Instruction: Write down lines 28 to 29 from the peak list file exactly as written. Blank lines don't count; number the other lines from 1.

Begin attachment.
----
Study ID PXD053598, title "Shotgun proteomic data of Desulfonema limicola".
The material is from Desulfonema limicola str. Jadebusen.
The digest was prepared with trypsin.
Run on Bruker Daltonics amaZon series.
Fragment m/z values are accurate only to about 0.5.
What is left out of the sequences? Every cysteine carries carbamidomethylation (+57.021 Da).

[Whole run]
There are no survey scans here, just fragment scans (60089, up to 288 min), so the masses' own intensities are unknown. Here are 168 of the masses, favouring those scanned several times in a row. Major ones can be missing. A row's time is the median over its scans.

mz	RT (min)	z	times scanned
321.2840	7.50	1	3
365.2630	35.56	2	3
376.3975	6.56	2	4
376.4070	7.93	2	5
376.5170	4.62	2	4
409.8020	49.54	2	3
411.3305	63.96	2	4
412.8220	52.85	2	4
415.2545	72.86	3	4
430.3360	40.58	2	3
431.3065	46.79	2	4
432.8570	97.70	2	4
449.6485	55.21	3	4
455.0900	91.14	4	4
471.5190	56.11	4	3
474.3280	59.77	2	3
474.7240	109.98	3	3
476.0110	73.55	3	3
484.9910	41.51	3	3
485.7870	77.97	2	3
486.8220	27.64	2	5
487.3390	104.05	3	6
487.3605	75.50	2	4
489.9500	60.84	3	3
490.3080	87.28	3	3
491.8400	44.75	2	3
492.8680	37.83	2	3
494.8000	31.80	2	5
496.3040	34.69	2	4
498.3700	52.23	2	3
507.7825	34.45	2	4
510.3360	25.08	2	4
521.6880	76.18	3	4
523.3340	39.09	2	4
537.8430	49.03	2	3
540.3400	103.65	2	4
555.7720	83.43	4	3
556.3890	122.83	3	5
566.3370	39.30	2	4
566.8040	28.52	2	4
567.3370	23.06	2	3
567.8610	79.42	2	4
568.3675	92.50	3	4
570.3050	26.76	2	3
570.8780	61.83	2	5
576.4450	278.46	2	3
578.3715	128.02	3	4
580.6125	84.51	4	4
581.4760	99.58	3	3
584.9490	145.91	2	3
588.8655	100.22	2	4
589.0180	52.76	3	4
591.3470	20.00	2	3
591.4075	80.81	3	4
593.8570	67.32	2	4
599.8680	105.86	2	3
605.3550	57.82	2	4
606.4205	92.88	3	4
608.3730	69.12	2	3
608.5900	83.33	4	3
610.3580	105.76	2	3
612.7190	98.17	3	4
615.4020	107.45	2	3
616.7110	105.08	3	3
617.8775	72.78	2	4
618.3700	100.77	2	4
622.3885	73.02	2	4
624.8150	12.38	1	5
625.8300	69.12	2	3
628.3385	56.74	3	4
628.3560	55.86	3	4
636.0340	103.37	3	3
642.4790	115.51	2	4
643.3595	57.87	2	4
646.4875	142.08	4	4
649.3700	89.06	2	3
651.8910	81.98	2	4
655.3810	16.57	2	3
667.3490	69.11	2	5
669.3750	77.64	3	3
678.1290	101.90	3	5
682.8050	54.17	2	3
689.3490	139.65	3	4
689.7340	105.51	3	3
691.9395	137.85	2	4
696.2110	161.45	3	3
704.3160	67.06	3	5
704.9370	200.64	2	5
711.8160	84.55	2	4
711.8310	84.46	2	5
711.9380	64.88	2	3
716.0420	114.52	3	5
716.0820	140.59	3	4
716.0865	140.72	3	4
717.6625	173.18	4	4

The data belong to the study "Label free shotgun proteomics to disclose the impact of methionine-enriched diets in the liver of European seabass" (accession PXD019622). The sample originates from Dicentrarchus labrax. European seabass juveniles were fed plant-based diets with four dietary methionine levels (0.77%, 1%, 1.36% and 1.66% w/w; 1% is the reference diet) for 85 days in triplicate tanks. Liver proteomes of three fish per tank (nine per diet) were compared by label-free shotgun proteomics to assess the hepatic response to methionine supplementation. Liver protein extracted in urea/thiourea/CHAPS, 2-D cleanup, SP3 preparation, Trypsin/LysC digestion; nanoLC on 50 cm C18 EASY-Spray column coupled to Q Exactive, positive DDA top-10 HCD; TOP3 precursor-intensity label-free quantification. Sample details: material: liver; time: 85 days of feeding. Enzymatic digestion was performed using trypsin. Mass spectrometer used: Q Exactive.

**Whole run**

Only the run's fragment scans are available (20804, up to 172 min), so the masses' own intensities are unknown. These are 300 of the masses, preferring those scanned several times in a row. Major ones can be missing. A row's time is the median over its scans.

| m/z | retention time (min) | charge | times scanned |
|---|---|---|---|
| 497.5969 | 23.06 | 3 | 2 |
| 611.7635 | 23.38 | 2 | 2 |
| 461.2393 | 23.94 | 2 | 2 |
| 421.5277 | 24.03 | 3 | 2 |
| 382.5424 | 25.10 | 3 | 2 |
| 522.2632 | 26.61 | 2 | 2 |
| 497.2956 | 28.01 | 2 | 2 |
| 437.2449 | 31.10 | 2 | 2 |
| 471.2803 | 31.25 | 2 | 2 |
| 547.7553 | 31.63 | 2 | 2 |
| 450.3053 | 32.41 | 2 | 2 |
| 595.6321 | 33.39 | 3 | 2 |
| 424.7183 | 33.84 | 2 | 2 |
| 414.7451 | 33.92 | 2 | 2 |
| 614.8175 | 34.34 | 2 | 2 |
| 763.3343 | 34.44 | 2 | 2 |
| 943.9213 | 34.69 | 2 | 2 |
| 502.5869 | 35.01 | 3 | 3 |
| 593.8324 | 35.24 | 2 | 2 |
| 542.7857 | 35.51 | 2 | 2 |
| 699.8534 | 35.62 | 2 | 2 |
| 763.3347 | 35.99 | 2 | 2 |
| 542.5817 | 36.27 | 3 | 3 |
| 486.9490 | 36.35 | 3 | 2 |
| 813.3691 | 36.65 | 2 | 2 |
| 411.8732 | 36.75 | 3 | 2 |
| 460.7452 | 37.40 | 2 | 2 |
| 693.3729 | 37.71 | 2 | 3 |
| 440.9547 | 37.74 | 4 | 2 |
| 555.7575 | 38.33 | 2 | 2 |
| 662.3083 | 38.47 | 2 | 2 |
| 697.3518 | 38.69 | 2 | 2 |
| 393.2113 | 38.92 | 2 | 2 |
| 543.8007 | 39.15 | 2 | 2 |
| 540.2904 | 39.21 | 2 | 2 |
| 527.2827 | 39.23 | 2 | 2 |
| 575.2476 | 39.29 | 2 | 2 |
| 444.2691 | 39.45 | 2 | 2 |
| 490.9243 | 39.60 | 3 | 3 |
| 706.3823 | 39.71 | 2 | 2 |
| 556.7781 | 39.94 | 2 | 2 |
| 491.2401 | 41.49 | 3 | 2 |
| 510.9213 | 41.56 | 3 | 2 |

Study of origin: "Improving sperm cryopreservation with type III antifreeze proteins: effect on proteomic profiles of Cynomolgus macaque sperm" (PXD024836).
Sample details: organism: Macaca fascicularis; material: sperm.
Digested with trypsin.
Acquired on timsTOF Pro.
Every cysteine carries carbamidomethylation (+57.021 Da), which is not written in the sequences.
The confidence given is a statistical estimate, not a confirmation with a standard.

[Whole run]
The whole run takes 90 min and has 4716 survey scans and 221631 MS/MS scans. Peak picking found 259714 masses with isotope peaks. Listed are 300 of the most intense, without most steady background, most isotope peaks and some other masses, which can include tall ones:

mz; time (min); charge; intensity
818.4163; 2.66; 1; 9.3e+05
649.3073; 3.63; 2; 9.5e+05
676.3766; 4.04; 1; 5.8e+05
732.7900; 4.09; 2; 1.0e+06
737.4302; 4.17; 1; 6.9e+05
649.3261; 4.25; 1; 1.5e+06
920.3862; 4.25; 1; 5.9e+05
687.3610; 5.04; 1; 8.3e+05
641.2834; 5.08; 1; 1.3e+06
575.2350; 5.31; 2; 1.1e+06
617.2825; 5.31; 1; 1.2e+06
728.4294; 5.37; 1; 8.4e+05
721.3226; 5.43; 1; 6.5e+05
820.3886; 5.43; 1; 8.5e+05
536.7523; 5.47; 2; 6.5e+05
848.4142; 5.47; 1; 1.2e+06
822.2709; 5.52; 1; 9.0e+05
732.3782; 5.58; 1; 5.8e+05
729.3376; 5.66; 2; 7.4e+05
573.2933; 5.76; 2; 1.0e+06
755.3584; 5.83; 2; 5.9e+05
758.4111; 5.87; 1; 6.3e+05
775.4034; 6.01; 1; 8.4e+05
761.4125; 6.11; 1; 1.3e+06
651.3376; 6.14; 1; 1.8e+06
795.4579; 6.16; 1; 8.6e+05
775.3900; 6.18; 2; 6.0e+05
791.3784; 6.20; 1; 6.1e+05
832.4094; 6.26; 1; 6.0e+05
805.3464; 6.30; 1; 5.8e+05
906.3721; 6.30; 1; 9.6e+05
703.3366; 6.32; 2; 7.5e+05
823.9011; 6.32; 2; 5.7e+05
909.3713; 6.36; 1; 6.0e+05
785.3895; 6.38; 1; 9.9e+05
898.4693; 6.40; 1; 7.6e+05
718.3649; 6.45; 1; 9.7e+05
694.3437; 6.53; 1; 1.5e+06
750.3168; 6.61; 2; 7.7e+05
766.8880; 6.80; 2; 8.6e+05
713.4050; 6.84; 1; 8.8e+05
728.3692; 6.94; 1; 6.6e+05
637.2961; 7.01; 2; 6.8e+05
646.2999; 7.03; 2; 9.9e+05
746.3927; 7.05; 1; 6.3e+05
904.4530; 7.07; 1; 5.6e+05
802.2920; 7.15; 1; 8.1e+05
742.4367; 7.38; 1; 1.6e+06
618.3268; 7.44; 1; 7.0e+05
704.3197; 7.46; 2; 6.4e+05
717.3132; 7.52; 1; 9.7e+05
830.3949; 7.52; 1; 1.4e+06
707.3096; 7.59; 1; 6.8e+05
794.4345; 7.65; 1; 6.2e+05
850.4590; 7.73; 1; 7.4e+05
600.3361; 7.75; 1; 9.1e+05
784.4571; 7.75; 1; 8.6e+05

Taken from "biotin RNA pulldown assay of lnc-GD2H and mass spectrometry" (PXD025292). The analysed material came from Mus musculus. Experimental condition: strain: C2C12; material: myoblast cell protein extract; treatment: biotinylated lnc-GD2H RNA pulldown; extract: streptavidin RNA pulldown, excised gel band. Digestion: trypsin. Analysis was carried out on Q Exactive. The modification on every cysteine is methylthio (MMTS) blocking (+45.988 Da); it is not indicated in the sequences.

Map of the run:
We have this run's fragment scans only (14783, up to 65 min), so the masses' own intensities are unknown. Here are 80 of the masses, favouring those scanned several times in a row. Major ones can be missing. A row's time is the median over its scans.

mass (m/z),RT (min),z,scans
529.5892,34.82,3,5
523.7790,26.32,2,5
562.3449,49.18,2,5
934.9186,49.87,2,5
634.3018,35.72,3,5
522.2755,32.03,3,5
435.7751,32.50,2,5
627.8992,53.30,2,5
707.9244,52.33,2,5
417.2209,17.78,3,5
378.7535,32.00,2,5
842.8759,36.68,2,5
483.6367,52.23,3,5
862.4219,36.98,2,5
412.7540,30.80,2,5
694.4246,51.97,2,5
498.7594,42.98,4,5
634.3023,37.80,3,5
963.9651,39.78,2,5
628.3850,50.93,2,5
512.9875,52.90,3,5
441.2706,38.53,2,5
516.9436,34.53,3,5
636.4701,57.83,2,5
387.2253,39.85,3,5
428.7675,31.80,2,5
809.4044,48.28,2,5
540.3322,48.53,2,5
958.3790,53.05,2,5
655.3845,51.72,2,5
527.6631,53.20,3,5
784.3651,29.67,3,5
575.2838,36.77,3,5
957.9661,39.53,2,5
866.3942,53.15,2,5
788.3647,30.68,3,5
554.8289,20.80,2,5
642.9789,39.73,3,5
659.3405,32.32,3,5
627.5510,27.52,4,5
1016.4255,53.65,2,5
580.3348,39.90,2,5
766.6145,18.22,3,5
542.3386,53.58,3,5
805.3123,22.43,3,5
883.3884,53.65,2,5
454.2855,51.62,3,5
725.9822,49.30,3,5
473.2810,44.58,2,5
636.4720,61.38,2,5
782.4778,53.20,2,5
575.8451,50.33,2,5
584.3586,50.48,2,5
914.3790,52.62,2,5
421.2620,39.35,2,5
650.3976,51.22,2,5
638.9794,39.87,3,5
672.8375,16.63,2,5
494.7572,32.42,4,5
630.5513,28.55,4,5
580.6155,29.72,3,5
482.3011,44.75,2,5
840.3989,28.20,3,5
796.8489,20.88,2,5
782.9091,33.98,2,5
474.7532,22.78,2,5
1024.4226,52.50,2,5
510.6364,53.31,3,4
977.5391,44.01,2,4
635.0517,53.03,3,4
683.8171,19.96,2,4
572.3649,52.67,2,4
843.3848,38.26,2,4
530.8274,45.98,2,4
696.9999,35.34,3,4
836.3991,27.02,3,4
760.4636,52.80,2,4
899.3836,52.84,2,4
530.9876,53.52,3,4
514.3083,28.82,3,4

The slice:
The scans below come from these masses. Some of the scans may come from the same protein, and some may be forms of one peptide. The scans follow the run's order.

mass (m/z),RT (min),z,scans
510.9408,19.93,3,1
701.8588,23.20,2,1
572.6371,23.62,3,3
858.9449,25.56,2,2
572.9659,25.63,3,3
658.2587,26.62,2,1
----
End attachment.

484.9910	41.51	3	3
485.7870	77.97	2	3